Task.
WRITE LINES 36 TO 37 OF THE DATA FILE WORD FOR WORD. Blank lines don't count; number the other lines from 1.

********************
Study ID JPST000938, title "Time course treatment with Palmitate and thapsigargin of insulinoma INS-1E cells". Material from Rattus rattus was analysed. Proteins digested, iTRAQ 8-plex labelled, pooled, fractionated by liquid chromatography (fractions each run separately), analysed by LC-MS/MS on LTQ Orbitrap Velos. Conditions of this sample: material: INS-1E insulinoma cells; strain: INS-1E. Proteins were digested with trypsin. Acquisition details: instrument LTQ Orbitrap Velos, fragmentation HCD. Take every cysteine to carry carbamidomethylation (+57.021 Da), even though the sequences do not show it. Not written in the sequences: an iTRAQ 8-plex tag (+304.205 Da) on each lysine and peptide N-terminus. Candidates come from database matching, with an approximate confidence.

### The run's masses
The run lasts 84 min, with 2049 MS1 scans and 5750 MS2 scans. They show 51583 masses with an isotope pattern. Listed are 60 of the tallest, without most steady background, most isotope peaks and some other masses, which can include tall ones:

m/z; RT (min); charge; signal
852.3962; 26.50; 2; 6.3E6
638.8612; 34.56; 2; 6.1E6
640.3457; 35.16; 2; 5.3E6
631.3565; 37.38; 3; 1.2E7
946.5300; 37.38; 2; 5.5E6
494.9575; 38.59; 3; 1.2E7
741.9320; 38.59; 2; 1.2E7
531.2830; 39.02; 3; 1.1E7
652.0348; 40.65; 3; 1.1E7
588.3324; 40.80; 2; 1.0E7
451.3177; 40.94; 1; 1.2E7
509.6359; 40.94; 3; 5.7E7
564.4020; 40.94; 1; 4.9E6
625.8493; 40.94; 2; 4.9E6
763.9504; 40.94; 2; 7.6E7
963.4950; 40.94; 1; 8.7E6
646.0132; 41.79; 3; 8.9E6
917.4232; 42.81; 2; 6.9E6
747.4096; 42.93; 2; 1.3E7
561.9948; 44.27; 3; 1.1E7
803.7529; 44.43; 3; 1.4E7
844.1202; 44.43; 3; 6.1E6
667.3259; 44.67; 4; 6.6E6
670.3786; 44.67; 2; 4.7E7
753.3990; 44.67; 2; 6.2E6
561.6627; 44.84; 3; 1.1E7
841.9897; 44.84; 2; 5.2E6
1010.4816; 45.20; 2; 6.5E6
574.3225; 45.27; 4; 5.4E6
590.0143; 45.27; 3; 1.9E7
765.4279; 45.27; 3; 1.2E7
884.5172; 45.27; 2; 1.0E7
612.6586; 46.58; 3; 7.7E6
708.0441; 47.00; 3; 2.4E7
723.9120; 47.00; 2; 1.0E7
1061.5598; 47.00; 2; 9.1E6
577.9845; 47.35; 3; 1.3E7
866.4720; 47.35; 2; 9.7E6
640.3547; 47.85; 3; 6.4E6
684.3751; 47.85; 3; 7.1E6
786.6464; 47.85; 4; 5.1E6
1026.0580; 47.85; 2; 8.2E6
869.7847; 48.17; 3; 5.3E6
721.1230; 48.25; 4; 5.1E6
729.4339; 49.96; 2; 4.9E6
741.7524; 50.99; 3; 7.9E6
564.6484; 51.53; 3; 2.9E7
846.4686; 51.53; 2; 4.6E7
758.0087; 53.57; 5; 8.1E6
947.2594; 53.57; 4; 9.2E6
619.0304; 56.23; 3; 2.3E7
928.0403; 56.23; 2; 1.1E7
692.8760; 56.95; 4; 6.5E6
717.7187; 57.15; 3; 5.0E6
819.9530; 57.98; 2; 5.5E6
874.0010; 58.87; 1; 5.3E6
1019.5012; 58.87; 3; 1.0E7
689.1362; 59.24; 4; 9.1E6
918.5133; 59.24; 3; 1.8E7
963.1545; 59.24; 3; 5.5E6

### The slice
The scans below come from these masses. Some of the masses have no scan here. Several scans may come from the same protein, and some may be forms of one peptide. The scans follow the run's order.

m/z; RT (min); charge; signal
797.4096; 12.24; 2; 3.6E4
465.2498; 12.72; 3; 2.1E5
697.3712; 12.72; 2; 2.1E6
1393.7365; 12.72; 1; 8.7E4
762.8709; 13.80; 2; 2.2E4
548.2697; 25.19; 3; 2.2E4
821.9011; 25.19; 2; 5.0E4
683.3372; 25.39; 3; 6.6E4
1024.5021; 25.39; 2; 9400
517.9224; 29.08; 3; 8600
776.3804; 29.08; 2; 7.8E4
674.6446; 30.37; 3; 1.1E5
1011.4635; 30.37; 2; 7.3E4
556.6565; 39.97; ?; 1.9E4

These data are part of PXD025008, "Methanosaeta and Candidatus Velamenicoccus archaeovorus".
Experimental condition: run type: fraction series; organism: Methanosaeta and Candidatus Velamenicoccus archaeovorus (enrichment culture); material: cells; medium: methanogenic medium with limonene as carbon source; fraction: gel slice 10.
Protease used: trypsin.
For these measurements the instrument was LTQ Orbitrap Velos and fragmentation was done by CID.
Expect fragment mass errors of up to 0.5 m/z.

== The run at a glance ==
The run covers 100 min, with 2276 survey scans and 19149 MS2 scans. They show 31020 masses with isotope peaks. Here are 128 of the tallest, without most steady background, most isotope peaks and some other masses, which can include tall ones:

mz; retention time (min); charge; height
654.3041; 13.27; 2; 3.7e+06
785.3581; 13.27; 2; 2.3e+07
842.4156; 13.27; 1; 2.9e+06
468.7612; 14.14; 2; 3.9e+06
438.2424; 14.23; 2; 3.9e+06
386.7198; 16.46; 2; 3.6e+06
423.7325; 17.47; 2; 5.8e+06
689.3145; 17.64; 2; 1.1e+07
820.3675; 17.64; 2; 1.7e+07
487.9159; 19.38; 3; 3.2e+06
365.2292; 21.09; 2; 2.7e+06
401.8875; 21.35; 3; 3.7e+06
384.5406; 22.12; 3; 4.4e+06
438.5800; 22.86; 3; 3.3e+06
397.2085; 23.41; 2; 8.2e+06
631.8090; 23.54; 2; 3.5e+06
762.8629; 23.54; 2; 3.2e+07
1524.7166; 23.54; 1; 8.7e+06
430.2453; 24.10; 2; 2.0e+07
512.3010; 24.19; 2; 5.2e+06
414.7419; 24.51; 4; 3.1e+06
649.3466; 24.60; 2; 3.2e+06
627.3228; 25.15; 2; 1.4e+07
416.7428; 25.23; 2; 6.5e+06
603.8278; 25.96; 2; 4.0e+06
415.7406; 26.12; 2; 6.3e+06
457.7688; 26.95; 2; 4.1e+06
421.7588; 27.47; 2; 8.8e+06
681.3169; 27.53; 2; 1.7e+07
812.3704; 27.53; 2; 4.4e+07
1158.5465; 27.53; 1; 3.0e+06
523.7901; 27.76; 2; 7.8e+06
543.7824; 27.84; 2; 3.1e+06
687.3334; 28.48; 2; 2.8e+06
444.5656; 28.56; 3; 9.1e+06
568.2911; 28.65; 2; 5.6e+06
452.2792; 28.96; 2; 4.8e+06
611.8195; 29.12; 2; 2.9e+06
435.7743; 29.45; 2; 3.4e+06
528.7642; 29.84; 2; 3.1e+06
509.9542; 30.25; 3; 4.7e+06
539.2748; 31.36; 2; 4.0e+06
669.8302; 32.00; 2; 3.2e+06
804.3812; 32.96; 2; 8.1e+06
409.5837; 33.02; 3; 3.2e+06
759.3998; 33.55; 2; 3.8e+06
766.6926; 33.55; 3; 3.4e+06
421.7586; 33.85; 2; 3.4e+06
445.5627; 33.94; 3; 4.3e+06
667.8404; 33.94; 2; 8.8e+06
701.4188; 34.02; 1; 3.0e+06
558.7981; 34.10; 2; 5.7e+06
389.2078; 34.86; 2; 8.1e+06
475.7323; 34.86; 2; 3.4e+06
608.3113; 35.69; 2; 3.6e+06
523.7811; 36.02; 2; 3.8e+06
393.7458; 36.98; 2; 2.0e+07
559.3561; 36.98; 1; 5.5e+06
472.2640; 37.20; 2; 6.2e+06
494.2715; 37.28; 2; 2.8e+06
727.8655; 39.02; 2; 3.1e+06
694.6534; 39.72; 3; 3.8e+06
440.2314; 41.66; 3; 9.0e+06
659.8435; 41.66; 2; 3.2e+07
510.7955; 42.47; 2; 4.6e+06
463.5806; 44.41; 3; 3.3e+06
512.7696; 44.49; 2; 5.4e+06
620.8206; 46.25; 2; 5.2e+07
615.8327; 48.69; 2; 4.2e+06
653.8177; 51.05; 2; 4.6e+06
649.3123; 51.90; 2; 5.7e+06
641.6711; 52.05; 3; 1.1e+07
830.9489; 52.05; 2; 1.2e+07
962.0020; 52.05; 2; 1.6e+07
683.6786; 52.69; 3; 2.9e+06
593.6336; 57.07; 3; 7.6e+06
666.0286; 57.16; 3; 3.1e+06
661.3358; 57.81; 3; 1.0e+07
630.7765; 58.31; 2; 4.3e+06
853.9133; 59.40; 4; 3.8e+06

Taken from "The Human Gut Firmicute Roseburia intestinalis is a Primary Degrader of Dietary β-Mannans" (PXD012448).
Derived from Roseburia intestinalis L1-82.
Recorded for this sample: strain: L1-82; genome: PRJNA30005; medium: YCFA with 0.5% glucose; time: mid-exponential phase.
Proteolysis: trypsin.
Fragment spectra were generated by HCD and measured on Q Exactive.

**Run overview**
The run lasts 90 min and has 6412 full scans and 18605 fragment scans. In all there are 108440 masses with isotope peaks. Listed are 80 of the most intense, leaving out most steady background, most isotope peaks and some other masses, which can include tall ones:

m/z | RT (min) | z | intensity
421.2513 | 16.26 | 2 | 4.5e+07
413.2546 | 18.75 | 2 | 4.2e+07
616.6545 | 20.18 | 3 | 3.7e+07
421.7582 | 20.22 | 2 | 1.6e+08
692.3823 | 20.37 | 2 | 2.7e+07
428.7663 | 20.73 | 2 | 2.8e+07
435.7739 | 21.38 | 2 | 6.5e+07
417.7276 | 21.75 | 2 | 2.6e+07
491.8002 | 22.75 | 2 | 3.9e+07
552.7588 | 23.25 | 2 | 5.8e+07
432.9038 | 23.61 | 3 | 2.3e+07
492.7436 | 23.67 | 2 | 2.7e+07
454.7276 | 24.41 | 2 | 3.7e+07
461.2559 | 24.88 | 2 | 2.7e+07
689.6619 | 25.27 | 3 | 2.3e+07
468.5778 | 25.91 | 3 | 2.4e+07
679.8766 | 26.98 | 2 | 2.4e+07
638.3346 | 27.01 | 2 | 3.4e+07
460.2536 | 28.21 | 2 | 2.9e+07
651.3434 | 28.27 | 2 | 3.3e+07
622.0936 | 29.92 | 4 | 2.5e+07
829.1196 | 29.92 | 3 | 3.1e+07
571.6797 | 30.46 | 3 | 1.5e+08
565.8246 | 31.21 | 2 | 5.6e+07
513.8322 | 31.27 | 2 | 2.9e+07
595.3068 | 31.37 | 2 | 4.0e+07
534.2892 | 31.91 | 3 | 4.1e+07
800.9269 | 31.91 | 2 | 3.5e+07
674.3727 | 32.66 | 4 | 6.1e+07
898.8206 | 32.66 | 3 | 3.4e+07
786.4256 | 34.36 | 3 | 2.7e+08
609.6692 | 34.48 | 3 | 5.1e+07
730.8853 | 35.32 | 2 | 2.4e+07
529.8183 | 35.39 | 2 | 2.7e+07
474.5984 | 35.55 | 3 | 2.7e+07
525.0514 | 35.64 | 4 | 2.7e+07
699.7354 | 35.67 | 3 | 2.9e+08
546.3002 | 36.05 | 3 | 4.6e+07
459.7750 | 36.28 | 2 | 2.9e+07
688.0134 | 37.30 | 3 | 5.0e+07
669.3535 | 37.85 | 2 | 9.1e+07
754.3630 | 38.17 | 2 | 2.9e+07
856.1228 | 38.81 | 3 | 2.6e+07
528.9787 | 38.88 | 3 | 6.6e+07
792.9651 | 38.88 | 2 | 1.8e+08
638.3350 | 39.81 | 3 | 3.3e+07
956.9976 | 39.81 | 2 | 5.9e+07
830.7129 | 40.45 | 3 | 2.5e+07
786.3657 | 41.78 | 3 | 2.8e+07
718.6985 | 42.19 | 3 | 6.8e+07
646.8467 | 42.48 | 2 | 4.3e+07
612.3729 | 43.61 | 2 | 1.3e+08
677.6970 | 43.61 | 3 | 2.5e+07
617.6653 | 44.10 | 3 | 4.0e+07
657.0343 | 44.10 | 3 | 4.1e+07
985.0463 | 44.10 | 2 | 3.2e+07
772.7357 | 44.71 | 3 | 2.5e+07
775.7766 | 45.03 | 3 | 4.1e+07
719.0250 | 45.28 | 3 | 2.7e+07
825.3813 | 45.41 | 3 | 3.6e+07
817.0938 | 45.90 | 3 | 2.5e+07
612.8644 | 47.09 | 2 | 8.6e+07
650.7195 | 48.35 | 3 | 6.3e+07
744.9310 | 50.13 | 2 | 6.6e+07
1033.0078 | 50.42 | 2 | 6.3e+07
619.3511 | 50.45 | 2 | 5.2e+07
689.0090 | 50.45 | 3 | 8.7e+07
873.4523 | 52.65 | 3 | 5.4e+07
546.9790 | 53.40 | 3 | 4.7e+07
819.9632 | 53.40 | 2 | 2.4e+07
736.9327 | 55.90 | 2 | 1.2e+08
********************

884.5172; 45.27; 2; 1.0E7
612.6586; 46.58; 3; 7.7E6